This recipe was a bit of a mission to make. To me it feels quite "chefy", meaning that it's one of those recipes that requires lots of multitasking. Almost every component of this dish was cooked separately, yet simultaneously, and with short cooking times so you don't have much time to think as everything is happening. I'm sure it's an easy dish to make if you're a chef and are used to these things. For me, I was "rabbit in the headlights"ing for a lot of it. Do you know what though? It's worth it. I was wondering if, as a vegan dish, this might be lacking in umami flavour, but not so. The broth is rich and savoury and creamy, the toppings lift it, and the tofu is super tasty (plus the charred, fried texture of the tofu makes it feel quite satisfyingly meaty). Disclaimer though: my dish wasn't fully vegan, because I bought a BBQ sauce that has honey in. My only complaint is how you're supposed to eat it. This is a dish for chopsticks. It's clearly not a dish for a knife and fork. So how am I supposed to eat that massive lump of pak choi? I tried picking it up and biting it, but because it was only charred it was still quite stringy and chewy. Not clever. I had to have a brief interlude with a knife and fork to cut the pak choi into chunks for chopsticks. Once I'd done that though, this dish was great. Takes a lot of effort, but makes a very good vegan dish.
Vegan mushroom carbonara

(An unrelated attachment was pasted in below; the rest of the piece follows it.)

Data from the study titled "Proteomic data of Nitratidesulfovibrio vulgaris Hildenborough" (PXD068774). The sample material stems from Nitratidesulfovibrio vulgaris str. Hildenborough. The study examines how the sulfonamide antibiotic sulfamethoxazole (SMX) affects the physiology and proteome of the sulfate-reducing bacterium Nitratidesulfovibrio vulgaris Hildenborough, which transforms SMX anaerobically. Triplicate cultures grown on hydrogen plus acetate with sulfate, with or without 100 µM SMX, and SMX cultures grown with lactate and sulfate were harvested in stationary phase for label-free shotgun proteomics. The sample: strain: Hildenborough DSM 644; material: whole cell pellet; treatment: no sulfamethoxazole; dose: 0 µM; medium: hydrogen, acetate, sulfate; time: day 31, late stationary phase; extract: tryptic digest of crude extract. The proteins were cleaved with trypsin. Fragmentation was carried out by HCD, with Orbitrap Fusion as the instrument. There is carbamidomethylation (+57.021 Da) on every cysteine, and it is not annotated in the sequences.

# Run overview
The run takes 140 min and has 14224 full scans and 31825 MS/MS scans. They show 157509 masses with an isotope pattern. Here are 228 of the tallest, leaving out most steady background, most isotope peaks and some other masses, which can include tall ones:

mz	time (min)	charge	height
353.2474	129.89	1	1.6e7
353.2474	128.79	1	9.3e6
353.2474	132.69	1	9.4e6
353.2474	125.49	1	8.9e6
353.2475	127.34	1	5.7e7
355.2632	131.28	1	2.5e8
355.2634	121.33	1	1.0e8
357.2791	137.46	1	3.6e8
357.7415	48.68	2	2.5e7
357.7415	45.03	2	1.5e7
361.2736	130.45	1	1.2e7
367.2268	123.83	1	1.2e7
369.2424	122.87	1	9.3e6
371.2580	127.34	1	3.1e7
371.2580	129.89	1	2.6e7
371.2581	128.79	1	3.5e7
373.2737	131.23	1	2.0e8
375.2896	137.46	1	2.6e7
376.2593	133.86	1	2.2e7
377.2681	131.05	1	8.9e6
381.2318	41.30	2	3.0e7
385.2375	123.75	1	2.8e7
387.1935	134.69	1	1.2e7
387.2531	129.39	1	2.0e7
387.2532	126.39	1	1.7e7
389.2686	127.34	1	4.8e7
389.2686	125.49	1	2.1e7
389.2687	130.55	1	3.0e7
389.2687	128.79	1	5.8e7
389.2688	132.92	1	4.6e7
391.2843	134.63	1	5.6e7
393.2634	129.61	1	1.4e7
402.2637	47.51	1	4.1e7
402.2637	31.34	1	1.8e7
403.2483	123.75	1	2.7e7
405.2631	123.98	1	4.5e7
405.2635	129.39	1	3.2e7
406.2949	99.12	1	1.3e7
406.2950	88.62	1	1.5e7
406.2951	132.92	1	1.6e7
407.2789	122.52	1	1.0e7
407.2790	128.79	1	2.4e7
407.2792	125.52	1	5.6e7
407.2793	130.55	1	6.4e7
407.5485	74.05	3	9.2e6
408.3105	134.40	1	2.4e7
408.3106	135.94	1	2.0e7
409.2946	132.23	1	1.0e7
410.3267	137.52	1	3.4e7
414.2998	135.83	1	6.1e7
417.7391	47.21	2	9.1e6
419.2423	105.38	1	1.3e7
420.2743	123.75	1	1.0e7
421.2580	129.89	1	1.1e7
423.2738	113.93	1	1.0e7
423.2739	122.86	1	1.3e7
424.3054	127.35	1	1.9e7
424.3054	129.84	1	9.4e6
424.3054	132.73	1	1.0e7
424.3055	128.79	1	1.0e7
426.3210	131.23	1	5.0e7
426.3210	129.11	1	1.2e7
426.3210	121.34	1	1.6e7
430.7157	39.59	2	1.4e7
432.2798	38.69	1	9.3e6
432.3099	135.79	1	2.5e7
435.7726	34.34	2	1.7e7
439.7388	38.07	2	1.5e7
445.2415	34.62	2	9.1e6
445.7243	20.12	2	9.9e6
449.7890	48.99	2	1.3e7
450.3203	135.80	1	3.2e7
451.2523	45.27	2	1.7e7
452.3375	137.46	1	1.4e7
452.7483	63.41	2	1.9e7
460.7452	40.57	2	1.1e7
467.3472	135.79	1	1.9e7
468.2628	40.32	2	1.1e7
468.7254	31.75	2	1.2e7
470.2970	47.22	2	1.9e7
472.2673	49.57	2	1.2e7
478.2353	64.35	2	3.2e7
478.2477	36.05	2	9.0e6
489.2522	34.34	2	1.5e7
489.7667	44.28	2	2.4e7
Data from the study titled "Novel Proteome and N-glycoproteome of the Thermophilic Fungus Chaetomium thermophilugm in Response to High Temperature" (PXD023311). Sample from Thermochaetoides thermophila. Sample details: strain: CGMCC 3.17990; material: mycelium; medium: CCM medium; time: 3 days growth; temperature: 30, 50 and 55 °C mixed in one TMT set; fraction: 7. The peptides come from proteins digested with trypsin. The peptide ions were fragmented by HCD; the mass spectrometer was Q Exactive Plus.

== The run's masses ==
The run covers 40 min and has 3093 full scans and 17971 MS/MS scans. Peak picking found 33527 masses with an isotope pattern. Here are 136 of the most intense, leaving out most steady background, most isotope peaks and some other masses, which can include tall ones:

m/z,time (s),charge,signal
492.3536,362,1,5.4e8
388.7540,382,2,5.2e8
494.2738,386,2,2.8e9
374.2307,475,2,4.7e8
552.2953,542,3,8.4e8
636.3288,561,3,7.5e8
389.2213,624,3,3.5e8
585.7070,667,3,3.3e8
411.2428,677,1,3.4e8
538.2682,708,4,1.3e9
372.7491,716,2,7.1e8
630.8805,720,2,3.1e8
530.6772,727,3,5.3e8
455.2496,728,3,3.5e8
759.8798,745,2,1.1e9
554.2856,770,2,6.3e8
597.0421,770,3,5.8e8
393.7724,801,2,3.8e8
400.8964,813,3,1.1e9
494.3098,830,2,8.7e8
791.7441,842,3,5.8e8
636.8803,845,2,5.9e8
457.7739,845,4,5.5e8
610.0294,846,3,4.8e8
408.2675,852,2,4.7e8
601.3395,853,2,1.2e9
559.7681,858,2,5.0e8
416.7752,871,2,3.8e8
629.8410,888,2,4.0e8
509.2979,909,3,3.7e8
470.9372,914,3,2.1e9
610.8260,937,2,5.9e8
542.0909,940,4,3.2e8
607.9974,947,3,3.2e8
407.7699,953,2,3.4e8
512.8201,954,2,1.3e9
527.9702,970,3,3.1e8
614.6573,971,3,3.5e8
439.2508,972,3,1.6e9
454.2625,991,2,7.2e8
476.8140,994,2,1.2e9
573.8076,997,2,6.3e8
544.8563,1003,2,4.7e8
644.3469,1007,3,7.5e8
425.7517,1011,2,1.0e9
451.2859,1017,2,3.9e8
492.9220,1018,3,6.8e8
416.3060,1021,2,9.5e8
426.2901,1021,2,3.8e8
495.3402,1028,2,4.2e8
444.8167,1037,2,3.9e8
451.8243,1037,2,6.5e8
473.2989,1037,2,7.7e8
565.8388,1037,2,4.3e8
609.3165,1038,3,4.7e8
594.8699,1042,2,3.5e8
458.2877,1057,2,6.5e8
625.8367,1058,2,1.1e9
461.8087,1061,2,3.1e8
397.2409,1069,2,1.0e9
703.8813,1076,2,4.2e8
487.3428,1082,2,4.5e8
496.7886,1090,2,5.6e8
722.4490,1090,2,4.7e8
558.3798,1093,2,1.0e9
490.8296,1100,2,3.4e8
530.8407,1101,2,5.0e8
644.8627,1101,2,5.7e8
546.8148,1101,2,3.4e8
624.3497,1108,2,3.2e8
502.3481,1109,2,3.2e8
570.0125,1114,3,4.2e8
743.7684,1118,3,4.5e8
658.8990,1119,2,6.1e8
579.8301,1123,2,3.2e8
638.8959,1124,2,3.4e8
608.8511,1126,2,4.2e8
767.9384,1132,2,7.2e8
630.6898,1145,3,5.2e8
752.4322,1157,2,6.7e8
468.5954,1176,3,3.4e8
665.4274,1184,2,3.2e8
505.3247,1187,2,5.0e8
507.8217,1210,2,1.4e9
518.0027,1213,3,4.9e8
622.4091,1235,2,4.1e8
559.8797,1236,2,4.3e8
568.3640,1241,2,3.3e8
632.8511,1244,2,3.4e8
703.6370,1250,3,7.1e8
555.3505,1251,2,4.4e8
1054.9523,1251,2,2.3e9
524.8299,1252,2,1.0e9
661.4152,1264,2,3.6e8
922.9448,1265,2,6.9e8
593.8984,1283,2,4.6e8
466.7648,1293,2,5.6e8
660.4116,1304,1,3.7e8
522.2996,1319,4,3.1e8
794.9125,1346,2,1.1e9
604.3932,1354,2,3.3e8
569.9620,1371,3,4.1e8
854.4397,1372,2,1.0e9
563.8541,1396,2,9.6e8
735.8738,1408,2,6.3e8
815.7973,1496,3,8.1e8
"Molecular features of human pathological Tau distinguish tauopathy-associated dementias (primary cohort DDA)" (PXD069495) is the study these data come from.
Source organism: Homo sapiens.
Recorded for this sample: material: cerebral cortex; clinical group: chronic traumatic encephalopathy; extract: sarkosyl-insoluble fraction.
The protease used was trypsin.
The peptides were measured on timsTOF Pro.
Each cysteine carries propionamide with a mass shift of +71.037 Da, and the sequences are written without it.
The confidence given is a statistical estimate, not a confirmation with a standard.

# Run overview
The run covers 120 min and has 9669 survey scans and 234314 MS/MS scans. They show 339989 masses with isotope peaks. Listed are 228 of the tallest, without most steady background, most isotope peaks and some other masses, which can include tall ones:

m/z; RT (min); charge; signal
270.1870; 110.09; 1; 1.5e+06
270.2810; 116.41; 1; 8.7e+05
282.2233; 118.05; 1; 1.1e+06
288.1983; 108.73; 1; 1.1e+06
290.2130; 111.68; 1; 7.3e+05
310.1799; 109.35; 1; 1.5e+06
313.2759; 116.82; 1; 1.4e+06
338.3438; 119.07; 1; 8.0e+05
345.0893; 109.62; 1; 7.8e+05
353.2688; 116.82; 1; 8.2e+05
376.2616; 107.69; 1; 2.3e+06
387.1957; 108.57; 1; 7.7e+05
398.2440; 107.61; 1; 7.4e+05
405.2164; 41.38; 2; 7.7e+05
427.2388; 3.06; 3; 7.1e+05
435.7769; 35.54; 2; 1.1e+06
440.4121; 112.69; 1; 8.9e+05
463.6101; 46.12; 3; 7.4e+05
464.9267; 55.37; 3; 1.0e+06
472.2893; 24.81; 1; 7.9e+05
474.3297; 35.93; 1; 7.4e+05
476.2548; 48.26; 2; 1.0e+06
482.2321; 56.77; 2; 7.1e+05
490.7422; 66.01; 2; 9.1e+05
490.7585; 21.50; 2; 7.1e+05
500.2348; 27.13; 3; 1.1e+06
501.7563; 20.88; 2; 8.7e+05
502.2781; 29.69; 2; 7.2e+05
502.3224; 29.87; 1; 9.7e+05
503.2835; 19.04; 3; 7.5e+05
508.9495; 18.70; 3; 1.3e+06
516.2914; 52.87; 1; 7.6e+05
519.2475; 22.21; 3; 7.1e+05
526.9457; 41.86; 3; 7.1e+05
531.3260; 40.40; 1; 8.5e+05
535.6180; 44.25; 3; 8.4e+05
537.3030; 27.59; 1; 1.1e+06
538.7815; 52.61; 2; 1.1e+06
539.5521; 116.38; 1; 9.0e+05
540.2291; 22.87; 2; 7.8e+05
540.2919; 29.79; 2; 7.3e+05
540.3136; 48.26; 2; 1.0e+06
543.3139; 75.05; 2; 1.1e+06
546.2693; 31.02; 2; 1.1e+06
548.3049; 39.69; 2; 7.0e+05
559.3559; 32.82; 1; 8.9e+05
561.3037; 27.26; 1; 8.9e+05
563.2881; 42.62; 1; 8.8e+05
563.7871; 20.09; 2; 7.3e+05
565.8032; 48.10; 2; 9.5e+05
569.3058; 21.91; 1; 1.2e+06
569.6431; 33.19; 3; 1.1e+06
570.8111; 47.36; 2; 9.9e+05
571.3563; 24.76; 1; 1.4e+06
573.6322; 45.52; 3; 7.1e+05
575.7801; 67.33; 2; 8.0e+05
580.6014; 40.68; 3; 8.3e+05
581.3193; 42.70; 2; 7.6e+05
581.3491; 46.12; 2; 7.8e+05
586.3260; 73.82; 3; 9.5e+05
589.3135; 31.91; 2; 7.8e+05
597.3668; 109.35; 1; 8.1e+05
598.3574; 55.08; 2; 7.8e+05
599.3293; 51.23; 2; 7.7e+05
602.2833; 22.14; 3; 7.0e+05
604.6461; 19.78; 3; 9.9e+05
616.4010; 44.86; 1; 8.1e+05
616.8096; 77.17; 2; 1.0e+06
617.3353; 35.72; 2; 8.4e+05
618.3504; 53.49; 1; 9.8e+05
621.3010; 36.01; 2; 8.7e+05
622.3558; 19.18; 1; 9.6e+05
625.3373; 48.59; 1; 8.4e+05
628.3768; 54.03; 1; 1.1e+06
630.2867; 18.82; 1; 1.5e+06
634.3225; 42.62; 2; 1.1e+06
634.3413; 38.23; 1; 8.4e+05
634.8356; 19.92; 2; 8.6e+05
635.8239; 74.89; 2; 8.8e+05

This recipe was written by the same guy as the previous one and I can tell. This one isn't quite as "chefy" but it's still clear that the person who wrote this doesn't care how many pans they use. What do you mean I have to put my sauce in a blender and then I have to put it into a fresh saucepan? Why? Is an absolutely chunkless sauce really worth cleaning another pan? (It is not.) My other issue with this recipe was the timing for the mushroom bacon. It may be because I greatly reduced the recipe from six servings to one, but my mushrooms got really overcooked in the oven. After 30 minutes they were husks of charcoal. I did them the next day for 20 minutes and they came out perfect. As for the taste of this recipe, it was ok. It was nice enough, and the mushroom bacon is a perfect substitute for the little bacon chunks you get in a carbonara, but the sauce wasn't right. I don't have a blender, so whizzed my sauce up in a food processor; I thought this might leave me with texture issues, but actually the tiny chunks in the sauce did a good job of replicating the egg you'd get in a normal carbonara. My problem with the sauce was actually taste rather than texture: the taste was fine, but it wasn't the creamy, umami explosion you'd expect from a carbonara. Without being able to use Parmesan, this dish was never quite going to be a normal carbonara, I suppose. But did we really need to make a roux for the sauce? The richness that you'd normally get from the cream wasn't there, because the creamy texture just came from flour instead. Is there not some kind of vegan cream substitute that could be used? (I have no idea, but it feels like there should be.) Anyway, this was good and all, but don't serve it to non-vegan folks and call it a carbonara because they will be disappointed. It must also be said that I'm not a fan of peas, and I left out the wine. Would this dish have been perfect if I had just taken out the peas and added the wine? No-one knows.